Why not a “funeral benefit society” for women, she queried. And that question was the seed for the formation of the Danish Sisterhood of America.
Christine is remembered as a caring, compassionate, and courageous woman. Her home was open to friends and a mecca for old and young Danes seeking to adjust to the ways of the new world. Sorrows were shared, and joys multiplied by family fellowship. They cared. One day, after a brief illness, a young woman who was a friend of the Hemmingsen’s, died, leaving a bereaved husband and two children. The grief was even greater, as the financial burden of funeral expenses was realized. Christine’s kind heart reacted to their friends grief and problems – but she also acted. She was very much aware of fraternal organizations including the Danish Brotherhood, with “sick and death benefit” as their purpose. But they were for men. And so, motivated by compassion, caring, and concern, she took steps to formally organize Danish women into a funeral benefit society.
[Taken from “Origin of Danish Sisterhood of America and History of Christine Lodge #1” by Millicent Jensen, Member of Christine Lodge #1, April 1, 1983]
Four of their children were born in Denmark:
• February 2, 1863 Hans Christian
• February 11, 1865 Maria
• February 2, 1868 Lisbeth (Lisbeth died of whooping cough in March 1869)
• December 11, 1871 Jørgen
In America Christine and Niels had 4 more children:
• April 26, 1876 Jens Peter
• October 25, 1878 Christine gave birth to a stillborn daughter
• February 2, 1881 Albert
• August 24, 1884 Christine gave birth to a stillborn son
Florence Henrikson, granddaughter of our Founder Christine Hemmingsen, vividly recalls the event:
Following the formal ceremonies at the Negaunee cemetery at which officers of the Supreme Lodge were present, a social and dance were held at the Scandinavian Hall in Negaunee. Toward the end of the evening, Axel Henrikson, a tall, curly haired son of a Danish couple active in both the Brotherhood and the Sisterhood, shyly approached Florence and asked her for a dance. Her secret wish for the evening was being fulfilled. Three years later, Axel and Florence became husband and wife. While death took the young husband just six short years later, the characteristic Danish loyalty and love for one’s spouse, have been cherished by his widow throughout the long and often time, lonely years.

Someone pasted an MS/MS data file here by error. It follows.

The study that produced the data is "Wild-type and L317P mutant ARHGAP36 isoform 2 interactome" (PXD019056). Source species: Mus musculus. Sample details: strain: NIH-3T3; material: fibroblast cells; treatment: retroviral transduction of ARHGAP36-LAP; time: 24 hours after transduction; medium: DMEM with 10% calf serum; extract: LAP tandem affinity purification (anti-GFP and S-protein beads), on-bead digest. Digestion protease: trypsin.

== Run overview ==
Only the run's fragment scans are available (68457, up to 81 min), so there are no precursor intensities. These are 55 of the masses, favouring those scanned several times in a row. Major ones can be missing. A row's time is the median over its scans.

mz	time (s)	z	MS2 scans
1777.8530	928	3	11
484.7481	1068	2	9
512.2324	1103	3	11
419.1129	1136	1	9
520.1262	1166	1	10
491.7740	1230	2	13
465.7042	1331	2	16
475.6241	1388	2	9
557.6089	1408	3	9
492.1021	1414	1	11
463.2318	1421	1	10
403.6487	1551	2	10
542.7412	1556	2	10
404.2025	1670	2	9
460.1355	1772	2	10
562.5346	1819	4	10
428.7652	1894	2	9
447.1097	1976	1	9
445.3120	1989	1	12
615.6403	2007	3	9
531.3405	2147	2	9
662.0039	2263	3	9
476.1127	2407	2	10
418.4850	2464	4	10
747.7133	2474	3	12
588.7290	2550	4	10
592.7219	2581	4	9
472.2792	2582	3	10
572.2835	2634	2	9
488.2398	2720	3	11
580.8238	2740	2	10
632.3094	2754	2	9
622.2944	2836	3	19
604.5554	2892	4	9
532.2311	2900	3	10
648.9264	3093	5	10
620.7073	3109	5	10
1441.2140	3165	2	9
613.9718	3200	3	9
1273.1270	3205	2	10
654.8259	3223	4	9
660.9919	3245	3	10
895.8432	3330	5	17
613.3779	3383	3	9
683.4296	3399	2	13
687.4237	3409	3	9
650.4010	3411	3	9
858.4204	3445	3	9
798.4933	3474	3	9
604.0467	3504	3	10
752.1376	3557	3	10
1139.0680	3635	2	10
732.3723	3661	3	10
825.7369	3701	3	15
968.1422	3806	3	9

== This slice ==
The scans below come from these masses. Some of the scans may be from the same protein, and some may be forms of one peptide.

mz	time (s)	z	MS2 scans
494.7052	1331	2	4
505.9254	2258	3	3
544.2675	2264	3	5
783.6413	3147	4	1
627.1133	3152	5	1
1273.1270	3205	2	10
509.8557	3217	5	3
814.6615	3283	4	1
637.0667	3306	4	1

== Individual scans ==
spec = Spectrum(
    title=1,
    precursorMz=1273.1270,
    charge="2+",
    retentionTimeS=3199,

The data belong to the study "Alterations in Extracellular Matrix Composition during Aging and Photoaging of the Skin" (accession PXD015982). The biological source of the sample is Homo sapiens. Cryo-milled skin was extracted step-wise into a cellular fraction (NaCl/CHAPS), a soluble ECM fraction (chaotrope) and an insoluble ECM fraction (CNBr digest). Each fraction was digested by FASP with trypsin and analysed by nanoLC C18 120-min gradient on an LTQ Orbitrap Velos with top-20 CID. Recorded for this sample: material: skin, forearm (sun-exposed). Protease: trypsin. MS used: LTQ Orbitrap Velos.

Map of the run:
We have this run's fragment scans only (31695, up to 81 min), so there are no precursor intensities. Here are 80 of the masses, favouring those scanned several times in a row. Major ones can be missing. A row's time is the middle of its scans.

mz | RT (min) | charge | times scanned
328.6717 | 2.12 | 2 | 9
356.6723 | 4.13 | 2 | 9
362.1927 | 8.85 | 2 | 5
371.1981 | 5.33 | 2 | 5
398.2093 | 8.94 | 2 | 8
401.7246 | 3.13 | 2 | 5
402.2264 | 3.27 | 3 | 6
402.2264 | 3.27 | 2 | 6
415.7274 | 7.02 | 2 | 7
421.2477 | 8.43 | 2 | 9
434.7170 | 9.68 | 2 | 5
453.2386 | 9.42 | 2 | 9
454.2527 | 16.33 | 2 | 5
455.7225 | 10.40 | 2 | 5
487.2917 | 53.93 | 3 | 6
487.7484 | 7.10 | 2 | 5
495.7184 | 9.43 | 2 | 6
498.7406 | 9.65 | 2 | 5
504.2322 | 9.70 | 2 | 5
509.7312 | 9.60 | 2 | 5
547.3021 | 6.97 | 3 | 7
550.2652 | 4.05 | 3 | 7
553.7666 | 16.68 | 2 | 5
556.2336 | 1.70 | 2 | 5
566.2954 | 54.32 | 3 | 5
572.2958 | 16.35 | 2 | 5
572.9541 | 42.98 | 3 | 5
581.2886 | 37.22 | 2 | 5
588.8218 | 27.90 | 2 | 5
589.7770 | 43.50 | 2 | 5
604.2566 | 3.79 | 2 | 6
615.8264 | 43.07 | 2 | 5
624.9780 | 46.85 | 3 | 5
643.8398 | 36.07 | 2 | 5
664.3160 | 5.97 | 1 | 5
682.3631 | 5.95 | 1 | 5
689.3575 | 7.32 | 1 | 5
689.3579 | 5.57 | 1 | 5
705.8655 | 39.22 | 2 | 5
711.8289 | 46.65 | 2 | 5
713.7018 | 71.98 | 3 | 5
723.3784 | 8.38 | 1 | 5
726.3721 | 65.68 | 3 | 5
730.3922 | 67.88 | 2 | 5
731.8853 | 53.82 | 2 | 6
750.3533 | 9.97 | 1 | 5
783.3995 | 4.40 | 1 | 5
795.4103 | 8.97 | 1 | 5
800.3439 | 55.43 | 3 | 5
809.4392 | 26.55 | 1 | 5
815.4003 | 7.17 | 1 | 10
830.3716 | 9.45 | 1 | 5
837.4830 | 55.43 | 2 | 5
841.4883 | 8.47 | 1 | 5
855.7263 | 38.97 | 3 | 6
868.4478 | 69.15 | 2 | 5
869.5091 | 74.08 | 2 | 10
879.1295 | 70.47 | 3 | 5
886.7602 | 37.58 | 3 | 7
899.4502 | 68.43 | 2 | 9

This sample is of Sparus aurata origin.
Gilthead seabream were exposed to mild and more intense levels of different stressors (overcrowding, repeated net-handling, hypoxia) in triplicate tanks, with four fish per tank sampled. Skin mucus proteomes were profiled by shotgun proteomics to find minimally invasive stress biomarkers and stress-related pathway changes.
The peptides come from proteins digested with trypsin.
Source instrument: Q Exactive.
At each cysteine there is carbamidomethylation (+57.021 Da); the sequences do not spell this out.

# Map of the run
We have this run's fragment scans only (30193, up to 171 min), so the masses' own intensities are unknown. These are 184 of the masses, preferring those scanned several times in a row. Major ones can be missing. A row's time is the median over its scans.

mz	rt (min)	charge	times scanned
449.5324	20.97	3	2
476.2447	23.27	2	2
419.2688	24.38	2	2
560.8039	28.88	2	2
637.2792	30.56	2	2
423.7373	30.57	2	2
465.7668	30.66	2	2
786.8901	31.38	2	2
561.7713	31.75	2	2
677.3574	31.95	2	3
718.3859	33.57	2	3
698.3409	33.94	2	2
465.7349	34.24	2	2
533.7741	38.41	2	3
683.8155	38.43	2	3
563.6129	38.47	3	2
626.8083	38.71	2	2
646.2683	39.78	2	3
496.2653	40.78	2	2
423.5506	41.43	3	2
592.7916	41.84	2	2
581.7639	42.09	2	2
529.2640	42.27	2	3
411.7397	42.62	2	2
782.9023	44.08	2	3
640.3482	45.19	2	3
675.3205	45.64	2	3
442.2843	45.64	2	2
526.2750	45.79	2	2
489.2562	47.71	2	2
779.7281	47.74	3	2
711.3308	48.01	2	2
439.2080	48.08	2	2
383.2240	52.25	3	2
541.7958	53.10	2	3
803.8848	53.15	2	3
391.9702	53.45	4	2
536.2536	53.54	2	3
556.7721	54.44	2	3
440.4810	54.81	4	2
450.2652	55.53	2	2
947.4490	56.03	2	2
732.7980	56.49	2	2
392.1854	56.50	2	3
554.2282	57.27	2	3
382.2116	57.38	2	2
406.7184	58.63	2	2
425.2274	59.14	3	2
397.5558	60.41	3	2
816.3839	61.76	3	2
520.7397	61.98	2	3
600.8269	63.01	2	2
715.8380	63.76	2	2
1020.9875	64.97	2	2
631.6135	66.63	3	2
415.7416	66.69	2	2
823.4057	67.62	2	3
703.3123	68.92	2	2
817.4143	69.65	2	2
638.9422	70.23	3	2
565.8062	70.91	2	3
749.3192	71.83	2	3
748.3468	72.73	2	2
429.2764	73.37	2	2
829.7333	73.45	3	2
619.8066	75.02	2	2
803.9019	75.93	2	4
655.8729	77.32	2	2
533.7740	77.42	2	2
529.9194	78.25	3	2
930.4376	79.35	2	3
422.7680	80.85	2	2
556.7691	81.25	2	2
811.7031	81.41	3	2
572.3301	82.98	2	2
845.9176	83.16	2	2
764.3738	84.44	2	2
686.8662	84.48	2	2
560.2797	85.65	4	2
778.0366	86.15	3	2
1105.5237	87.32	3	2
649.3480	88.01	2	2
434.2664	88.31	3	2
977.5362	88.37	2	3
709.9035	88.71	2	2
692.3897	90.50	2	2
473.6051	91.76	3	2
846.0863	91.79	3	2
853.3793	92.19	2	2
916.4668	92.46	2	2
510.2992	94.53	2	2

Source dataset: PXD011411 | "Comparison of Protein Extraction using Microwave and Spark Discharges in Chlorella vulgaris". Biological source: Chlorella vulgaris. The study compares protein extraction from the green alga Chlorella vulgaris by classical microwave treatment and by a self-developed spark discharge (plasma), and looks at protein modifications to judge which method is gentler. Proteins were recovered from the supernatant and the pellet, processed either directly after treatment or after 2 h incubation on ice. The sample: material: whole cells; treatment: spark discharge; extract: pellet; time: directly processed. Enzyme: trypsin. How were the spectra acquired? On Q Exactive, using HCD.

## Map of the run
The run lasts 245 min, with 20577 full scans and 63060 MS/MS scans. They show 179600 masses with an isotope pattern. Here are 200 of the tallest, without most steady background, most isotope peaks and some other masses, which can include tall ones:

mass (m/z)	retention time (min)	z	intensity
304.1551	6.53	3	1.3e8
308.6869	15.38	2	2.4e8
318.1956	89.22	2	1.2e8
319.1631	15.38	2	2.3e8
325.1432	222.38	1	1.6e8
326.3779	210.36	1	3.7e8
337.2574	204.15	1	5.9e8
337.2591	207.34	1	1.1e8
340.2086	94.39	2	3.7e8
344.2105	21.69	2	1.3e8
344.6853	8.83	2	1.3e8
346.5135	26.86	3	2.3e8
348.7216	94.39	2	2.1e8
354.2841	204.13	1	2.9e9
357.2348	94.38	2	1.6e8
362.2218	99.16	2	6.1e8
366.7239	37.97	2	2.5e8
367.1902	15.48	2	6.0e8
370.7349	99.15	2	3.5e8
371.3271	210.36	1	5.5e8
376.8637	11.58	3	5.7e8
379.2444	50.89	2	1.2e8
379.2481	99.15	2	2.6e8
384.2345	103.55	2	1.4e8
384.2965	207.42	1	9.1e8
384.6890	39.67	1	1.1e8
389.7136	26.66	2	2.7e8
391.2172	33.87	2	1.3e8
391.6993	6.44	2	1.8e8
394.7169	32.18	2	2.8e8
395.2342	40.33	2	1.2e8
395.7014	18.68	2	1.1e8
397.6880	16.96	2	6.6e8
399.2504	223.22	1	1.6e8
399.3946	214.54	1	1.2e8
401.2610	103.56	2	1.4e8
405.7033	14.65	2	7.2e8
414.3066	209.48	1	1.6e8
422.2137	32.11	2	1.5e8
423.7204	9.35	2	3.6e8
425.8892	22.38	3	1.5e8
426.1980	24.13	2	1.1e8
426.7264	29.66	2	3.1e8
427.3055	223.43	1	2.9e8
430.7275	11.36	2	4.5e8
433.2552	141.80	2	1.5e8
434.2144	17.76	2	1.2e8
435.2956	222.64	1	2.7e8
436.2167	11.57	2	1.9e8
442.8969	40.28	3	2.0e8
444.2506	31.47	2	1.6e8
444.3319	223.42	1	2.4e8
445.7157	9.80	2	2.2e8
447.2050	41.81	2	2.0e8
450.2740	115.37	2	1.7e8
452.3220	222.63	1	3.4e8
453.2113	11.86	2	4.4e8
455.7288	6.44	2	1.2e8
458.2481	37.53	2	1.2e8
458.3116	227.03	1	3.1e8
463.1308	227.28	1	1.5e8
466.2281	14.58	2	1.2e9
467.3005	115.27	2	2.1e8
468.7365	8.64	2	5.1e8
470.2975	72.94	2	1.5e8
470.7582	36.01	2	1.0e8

[Pictured, from the Historical Archives, is the monument the Danish Sisterhood of America erected at the cemetery in memory of our Founder Christine Hemmingsen. The ceremony took place Friday August 24, 1917, 33 years after the passing of Christine. Two little girls uncovered the monument.]
I’ve enjoyed being involved with the Danish Sisterhood very much. - Florence Henrikson
Florence spent her early years in Negaunee, Michigan. She married Axel Henrikson, a diamond drill operator in 1918. The young couple left their home in Ishpeming shortly after their marriage, moving to Montana on a job assignment. Later, Axel was transferred to New York, where, at the age of 36 he died of peritonitis caused by a ruptured appendix suffered while on the diamond drill field.
The young widow returned to Ishpeming to seek direction for her life and then enrolled at Clary College in Ypsilanti, majoring in business. Florence worked in the blueprint division of the King-Seeley Engineering Firm until her retirement in 1952 when she returned to her native Upper Peninsula, purchasing a home in Ishpeming.
Florence was proud of her Danish heritage and of the Sisterhood, which she claimed a sense of ownership as her grandmother, Christine Hemmingsen, founded the Sisterhood.
Florence was a gently lady, a faithful friend, a lovable aunt, wise and understanding. She possessed an inner calm, a zest for living (traveling extensively), a pride and a grace typical of Danish tradition.